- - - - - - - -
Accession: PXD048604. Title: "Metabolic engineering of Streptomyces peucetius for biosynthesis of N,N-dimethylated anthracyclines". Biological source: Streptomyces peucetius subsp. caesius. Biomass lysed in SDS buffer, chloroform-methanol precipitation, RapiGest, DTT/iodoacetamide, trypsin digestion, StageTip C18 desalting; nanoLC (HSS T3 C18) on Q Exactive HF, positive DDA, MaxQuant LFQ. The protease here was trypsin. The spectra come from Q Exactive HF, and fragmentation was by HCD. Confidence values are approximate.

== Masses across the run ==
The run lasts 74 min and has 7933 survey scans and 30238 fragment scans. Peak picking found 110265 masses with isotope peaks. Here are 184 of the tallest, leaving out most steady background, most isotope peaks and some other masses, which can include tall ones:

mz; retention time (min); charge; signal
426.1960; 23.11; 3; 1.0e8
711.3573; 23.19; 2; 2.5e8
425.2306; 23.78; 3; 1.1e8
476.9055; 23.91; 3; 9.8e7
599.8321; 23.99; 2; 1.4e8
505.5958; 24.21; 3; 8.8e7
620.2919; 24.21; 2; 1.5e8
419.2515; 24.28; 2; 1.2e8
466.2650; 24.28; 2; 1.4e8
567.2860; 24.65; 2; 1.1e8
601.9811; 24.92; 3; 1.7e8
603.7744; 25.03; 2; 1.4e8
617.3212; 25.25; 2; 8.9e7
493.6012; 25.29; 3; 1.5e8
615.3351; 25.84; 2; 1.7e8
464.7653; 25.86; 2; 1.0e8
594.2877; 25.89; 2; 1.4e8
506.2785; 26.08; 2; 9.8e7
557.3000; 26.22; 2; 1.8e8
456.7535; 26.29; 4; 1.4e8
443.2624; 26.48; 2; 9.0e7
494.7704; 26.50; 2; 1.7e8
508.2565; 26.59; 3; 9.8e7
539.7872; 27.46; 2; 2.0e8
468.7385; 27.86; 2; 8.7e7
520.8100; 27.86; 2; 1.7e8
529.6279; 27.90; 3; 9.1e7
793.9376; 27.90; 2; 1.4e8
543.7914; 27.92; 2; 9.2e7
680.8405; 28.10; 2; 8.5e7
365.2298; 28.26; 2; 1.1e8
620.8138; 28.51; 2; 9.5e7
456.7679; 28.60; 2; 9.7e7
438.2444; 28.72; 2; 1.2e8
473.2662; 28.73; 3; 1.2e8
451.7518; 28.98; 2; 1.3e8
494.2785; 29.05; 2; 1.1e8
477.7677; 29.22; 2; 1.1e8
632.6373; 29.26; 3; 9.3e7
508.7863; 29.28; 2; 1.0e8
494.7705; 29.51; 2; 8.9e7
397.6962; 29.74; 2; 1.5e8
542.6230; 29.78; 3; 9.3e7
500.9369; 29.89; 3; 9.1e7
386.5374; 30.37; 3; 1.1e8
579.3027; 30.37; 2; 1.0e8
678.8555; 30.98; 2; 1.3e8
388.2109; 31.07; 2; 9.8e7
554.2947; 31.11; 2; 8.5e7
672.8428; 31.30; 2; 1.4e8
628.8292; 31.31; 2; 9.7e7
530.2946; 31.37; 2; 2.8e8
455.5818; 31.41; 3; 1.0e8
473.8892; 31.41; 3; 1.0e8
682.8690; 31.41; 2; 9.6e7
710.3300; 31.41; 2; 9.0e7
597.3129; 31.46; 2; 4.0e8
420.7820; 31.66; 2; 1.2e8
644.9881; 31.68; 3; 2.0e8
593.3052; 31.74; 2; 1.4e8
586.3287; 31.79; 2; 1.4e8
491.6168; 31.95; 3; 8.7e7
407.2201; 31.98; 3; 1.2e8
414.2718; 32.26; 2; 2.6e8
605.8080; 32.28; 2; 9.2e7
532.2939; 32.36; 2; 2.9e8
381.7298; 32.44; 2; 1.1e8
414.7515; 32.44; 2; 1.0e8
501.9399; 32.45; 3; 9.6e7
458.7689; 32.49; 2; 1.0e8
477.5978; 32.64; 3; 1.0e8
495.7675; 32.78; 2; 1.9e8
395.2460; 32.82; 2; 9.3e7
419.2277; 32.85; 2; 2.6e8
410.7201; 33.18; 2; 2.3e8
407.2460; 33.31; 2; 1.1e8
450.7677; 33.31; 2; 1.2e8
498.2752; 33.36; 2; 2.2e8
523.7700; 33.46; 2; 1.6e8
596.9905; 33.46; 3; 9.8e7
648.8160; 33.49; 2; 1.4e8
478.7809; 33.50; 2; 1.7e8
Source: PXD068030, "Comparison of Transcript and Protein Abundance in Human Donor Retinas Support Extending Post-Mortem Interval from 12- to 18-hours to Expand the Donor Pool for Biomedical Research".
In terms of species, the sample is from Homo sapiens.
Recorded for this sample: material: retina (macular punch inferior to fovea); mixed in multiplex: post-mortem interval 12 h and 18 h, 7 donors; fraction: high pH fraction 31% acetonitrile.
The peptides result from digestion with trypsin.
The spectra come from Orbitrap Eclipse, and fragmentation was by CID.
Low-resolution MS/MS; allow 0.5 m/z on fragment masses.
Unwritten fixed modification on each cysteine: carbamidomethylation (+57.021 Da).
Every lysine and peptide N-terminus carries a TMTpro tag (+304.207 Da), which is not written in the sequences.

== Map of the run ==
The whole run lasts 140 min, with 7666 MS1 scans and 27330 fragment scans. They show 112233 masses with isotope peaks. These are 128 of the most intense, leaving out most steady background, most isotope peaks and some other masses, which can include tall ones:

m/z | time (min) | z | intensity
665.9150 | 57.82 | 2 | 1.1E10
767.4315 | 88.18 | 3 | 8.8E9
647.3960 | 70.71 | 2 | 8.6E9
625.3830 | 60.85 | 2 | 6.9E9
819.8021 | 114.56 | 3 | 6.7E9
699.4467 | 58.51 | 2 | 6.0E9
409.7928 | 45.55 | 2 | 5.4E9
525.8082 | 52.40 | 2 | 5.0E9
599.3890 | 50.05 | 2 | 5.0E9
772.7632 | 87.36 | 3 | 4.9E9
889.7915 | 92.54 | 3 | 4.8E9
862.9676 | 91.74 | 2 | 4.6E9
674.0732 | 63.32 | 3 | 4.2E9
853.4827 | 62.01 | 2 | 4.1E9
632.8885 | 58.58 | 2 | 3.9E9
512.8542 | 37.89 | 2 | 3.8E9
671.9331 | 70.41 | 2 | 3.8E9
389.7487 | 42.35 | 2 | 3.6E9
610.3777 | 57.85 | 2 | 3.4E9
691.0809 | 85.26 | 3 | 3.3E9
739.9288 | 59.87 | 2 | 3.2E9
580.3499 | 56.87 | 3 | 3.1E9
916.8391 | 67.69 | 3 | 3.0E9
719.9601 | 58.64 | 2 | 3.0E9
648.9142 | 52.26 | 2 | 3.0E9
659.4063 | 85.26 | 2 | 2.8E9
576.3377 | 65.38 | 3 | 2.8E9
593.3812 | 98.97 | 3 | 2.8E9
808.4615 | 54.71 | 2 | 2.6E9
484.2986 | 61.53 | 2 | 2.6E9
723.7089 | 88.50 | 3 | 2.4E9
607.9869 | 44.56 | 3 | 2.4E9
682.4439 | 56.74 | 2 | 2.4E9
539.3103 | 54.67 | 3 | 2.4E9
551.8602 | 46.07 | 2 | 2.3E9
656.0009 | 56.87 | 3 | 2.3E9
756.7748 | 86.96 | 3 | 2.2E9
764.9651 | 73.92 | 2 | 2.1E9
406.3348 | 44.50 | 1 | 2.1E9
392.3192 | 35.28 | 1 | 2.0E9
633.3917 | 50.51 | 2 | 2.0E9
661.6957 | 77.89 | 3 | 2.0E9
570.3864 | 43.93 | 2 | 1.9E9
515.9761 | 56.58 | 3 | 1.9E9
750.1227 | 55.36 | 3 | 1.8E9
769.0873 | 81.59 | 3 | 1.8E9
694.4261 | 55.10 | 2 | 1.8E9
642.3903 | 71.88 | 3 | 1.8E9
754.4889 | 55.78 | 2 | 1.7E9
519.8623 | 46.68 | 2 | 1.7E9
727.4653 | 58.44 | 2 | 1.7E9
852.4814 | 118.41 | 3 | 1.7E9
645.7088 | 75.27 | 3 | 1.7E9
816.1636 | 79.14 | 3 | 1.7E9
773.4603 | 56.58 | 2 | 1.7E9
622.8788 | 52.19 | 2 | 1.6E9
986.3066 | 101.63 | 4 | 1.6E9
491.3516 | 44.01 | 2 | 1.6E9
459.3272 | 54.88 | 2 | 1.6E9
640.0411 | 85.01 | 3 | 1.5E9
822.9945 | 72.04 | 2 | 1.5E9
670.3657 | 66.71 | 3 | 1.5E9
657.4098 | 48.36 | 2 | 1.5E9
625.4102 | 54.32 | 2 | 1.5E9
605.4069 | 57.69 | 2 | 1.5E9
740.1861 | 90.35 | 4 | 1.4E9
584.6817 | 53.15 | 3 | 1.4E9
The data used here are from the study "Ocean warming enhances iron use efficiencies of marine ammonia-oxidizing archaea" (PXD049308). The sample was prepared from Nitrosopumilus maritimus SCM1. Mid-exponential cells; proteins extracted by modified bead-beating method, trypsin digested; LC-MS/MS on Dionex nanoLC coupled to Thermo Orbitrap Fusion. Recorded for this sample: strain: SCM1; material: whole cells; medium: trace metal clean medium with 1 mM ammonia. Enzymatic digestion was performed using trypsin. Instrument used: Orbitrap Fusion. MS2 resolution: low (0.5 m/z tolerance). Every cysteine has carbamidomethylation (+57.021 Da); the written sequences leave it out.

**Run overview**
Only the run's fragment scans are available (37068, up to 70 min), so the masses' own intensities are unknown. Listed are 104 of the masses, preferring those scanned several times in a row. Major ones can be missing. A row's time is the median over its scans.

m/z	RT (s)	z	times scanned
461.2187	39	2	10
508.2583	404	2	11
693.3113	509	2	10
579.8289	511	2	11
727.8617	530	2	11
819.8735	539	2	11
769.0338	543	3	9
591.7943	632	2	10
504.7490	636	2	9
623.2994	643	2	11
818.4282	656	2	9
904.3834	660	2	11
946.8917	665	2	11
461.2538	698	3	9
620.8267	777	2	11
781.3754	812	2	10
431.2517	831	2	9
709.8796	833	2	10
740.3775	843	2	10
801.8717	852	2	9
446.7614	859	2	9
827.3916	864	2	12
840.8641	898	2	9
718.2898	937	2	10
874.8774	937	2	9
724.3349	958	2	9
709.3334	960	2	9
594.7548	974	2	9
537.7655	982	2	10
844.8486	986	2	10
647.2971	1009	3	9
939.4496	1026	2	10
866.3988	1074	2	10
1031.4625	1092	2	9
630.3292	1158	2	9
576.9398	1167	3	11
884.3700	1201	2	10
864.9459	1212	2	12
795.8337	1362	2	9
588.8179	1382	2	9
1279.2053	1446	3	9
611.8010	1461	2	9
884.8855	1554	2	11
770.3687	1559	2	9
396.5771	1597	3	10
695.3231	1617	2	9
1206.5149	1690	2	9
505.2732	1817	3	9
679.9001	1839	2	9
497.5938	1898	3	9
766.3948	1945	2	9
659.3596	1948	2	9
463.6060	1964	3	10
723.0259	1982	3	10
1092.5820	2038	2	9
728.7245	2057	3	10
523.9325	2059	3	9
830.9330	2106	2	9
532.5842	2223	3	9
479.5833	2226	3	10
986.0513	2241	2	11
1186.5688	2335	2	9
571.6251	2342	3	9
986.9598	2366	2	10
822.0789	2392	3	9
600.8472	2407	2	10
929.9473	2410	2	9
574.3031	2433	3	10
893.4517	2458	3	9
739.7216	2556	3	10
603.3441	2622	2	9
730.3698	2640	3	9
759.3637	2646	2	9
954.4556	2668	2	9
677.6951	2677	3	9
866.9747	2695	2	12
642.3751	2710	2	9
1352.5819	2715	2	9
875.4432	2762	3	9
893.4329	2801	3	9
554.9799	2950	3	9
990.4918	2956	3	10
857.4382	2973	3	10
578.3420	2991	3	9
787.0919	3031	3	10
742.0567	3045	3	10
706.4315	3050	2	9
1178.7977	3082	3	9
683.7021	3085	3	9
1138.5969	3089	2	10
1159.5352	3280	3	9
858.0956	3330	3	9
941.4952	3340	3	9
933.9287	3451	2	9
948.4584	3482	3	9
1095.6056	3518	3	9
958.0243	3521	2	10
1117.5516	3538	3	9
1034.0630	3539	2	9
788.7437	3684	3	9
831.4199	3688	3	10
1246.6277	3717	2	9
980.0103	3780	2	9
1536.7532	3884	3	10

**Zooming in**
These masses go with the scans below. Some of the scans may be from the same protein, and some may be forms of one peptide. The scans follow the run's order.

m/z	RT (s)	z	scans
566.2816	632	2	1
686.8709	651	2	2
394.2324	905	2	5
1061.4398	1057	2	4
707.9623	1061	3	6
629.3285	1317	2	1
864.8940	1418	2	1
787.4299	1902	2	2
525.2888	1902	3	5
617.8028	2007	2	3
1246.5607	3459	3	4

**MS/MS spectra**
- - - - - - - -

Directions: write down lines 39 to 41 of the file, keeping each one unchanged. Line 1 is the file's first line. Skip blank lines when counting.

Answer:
473.2662; 28.73; 3; 1.2e8
451.7518; 28.98; 2; 1.3e8
494.2785; 29.05; 2; 1.1e8